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The Agenda

NRO’s domestic-policy blog, by Reihan Salam.

The Sharing Economy Will Not End in Disaster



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Matthew Boesler of Business Insider points us to a new report from something called the ConvergEx Group on the supposed dangers of the renting and sharing economy:

“The potential impacts of renting/leasing as a long-term trend, though, are worrisome: Renting and sharing could lead to lower home sales (and, subsequently lower home values and net worths), as well as lower auto and retail sales,” write the strategists. “The ripple effects could also be catastrophic: Adjusting to a consumer who does not necessarily buy, but rather rents, would necessitate a shift in production, sales, and even employment structures. Everything interesting in economics happens at the margin, so if the nth consumer chooses to rent an apartment instead of buying a house or making do with a car-share program instead of purchasing a new vehicle, then demand for new houses and cars drops.”

The arguments made by the ConvergEx Group don’t make very much sense, unless I’m missing something important. So I asked an anonymous friend to chime in:

I guess the right reasoning depends on why people are renting more. Suppose it is because technology makes it easier to match assets to renters. Then I would expect the exact opposite of what they describe. Say we have time shares in Deer Valley that people are willing to pay $10k per week to rent but we can only find renters for 25 weeks of the year. Now along comes the Internet and we can rent it for 50 weeks. The value of the asset has doubled and I would expect the price to reflect that.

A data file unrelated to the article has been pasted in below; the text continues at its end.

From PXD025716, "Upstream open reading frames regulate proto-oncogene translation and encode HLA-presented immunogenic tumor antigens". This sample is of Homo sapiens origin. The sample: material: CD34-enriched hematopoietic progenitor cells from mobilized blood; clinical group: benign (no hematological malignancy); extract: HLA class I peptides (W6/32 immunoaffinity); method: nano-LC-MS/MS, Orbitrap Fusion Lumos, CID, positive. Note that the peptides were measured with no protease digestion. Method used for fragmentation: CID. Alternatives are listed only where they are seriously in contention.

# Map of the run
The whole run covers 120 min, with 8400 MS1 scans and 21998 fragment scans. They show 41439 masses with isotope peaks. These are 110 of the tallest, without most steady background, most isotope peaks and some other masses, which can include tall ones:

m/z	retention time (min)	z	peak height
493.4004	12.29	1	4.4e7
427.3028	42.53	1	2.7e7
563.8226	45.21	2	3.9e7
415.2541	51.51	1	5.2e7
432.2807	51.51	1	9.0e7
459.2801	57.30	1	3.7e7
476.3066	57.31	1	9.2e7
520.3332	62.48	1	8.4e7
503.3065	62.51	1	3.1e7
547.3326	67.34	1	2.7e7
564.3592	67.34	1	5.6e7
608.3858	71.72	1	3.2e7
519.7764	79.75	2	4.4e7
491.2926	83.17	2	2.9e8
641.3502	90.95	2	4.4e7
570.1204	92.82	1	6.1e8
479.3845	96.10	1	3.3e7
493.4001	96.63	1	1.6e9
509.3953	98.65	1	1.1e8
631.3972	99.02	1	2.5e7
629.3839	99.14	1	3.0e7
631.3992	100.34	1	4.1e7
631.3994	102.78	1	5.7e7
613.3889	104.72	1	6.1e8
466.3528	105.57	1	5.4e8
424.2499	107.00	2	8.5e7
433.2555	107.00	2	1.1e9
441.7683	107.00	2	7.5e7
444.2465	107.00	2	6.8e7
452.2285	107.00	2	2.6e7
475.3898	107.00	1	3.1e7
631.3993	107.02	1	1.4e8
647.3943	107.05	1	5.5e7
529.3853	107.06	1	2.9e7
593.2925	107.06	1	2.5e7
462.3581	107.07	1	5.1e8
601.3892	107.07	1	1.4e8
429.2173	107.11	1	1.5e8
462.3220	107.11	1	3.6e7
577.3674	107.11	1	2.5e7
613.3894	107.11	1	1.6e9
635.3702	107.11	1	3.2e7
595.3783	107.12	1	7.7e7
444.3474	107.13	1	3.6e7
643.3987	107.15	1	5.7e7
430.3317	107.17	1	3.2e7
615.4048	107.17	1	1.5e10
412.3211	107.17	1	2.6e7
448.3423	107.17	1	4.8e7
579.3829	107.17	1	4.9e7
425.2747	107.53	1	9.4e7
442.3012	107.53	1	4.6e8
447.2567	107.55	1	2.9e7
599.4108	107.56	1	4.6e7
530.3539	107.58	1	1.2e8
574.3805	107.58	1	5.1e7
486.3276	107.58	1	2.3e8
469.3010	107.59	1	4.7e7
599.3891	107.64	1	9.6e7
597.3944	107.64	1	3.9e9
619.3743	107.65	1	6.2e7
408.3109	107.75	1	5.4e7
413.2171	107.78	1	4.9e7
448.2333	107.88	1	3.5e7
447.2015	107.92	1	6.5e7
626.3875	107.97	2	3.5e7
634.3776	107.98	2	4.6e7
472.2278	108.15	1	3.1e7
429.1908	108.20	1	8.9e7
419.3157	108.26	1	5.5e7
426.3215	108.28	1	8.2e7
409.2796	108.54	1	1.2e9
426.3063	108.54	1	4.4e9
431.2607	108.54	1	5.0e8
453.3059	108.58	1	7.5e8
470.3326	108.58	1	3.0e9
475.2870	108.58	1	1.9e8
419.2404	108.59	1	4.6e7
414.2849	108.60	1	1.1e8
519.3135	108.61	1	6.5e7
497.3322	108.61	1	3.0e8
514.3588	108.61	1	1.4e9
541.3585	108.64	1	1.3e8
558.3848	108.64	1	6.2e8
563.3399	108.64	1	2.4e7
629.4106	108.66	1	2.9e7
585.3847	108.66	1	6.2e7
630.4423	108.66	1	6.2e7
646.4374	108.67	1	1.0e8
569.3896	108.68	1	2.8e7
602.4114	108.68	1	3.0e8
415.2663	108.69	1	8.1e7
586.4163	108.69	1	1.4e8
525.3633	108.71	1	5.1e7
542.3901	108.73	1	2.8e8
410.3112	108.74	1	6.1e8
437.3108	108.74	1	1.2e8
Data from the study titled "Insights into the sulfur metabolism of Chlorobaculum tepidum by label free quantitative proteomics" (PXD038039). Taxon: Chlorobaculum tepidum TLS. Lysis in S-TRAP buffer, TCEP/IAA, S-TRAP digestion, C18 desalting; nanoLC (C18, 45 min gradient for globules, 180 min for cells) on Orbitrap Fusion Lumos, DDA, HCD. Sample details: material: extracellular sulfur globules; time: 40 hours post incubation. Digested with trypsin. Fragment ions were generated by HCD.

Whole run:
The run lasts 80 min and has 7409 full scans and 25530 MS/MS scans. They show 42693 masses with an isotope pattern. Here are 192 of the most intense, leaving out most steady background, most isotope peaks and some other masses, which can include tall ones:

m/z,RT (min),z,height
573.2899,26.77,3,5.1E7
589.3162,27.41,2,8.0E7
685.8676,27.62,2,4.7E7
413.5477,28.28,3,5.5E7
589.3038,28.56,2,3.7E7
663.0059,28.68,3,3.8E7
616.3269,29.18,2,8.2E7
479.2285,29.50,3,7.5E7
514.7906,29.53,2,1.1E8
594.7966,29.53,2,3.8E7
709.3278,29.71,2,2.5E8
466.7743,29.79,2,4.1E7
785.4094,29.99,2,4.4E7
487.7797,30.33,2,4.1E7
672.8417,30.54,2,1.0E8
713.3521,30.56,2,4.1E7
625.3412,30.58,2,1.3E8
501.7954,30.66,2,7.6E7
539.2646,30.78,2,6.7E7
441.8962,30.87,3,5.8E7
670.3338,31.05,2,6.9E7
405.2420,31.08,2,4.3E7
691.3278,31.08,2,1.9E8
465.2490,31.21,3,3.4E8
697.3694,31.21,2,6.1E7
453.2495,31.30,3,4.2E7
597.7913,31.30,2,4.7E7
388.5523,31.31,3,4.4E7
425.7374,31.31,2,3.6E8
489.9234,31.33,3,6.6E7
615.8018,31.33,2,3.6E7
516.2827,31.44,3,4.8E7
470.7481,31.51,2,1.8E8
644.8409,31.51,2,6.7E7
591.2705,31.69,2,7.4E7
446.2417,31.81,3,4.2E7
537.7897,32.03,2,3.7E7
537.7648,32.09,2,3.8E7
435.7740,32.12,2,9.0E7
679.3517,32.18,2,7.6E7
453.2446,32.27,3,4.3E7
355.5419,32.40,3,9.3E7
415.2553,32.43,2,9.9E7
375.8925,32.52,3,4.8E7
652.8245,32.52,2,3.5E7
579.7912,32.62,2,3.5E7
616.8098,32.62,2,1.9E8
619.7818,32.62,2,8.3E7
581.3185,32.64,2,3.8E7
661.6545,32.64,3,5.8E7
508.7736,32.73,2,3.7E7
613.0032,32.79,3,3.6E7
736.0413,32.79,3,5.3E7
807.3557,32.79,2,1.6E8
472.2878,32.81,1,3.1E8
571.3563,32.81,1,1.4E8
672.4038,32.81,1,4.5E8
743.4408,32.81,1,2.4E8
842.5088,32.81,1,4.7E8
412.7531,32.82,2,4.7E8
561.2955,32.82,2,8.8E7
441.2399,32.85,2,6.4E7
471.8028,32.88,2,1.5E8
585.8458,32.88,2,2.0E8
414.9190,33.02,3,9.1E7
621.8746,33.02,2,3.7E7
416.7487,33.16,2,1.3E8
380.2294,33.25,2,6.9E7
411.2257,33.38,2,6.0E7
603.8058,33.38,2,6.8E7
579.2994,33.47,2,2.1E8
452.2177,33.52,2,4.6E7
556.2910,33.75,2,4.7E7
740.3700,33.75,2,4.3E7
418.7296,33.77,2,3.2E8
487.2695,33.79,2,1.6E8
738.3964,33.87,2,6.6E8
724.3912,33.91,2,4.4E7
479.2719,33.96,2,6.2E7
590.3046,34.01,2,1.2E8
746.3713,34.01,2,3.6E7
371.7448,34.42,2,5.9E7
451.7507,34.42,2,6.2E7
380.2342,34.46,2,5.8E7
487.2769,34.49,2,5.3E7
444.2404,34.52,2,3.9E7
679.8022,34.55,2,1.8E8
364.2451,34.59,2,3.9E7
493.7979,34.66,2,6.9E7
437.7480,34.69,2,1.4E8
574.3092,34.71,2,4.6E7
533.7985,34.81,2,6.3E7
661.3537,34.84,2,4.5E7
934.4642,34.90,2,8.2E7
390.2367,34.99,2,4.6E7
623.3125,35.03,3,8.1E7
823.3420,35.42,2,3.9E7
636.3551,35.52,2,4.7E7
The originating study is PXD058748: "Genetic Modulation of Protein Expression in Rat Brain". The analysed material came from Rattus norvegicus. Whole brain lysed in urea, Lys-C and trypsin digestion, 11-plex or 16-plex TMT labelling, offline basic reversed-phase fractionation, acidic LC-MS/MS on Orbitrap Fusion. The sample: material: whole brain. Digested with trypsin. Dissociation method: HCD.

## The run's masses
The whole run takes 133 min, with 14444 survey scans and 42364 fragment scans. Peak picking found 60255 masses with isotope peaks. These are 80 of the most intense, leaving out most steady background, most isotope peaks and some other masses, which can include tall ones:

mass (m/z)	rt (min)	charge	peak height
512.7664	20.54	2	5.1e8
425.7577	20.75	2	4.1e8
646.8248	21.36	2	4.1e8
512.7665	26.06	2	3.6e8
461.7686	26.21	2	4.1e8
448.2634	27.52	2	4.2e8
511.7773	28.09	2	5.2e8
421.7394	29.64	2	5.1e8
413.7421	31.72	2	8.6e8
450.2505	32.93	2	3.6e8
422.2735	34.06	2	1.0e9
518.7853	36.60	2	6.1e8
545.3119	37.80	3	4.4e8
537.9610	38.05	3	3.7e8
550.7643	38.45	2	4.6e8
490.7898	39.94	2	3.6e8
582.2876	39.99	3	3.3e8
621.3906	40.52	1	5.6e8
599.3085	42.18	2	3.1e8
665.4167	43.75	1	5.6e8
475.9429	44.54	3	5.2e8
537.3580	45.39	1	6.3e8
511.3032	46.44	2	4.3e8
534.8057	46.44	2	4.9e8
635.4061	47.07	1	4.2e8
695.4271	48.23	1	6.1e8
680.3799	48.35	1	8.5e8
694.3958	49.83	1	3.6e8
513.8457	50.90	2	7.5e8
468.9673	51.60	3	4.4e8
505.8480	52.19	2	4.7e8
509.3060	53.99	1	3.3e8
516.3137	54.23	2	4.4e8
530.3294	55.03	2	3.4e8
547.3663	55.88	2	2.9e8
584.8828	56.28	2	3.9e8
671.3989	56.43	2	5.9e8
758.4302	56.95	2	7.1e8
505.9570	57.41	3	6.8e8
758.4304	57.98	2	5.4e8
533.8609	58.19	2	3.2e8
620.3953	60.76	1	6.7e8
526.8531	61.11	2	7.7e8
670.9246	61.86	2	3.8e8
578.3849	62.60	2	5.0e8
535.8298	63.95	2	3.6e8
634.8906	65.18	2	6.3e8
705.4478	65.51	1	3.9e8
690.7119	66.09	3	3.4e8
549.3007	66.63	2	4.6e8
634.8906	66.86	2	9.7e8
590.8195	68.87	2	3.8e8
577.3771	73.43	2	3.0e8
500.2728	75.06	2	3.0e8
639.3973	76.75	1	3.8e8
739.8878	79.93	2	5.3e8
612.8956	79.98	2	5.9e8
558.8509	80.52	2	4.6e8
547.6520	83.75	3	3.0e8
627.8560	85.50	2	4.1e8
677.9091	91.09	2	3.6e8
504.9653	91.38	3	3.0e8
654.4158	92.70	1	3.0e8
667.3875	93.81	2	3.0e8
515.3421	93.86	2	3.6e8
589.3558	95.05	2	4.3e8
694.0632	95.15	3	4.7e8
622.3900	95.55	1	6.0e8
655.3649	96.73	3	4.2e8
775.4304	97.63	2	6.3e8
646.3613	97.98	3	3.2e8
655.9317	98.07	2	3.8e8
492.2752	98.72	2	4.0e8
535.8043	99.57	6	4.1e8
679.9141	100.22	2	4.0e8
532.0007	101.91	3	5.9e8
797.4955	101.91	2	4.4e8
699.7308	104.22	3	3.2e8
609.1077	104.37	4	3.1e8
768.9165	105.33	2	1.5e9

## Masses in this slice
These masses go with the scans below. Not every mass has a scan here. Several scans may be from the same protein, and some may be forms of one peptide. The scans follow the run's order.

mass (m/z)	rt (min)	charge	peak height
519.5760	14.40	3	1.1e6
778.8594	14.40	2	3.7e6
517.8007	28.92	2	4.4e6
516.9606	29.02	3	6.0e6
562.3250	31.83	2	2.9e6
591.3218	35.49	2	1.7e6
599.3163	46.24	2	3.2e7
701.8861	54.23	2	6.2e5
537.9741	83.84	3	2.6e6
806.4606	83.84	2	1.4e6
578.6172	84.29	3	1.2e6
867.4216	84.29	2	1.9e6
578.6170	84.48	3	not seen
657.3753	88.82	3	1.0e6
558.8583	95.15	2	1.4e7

I think the error in their logic is that they perceive renting and owning as substitute activities from the standpoint of a consumer, which is true, but neglect the fact that something that is rented by one person is owned by another. The option to rent is conferred by ownership. So when frictions diminish in the rental market, asset prices will probably rise to reflect the greater flow of services they can provide.

Their argument is a bit like saying that if we forced people to hold stocks forever once they buy them, prices will be higher. It’s probably the opposite.

Of course they could have something different in mind, maybe the change isn’t technology but rather in some attitude about renting or durability or something. If that change in attitudes makes houses a less useful asset, it could lower their price.

 

 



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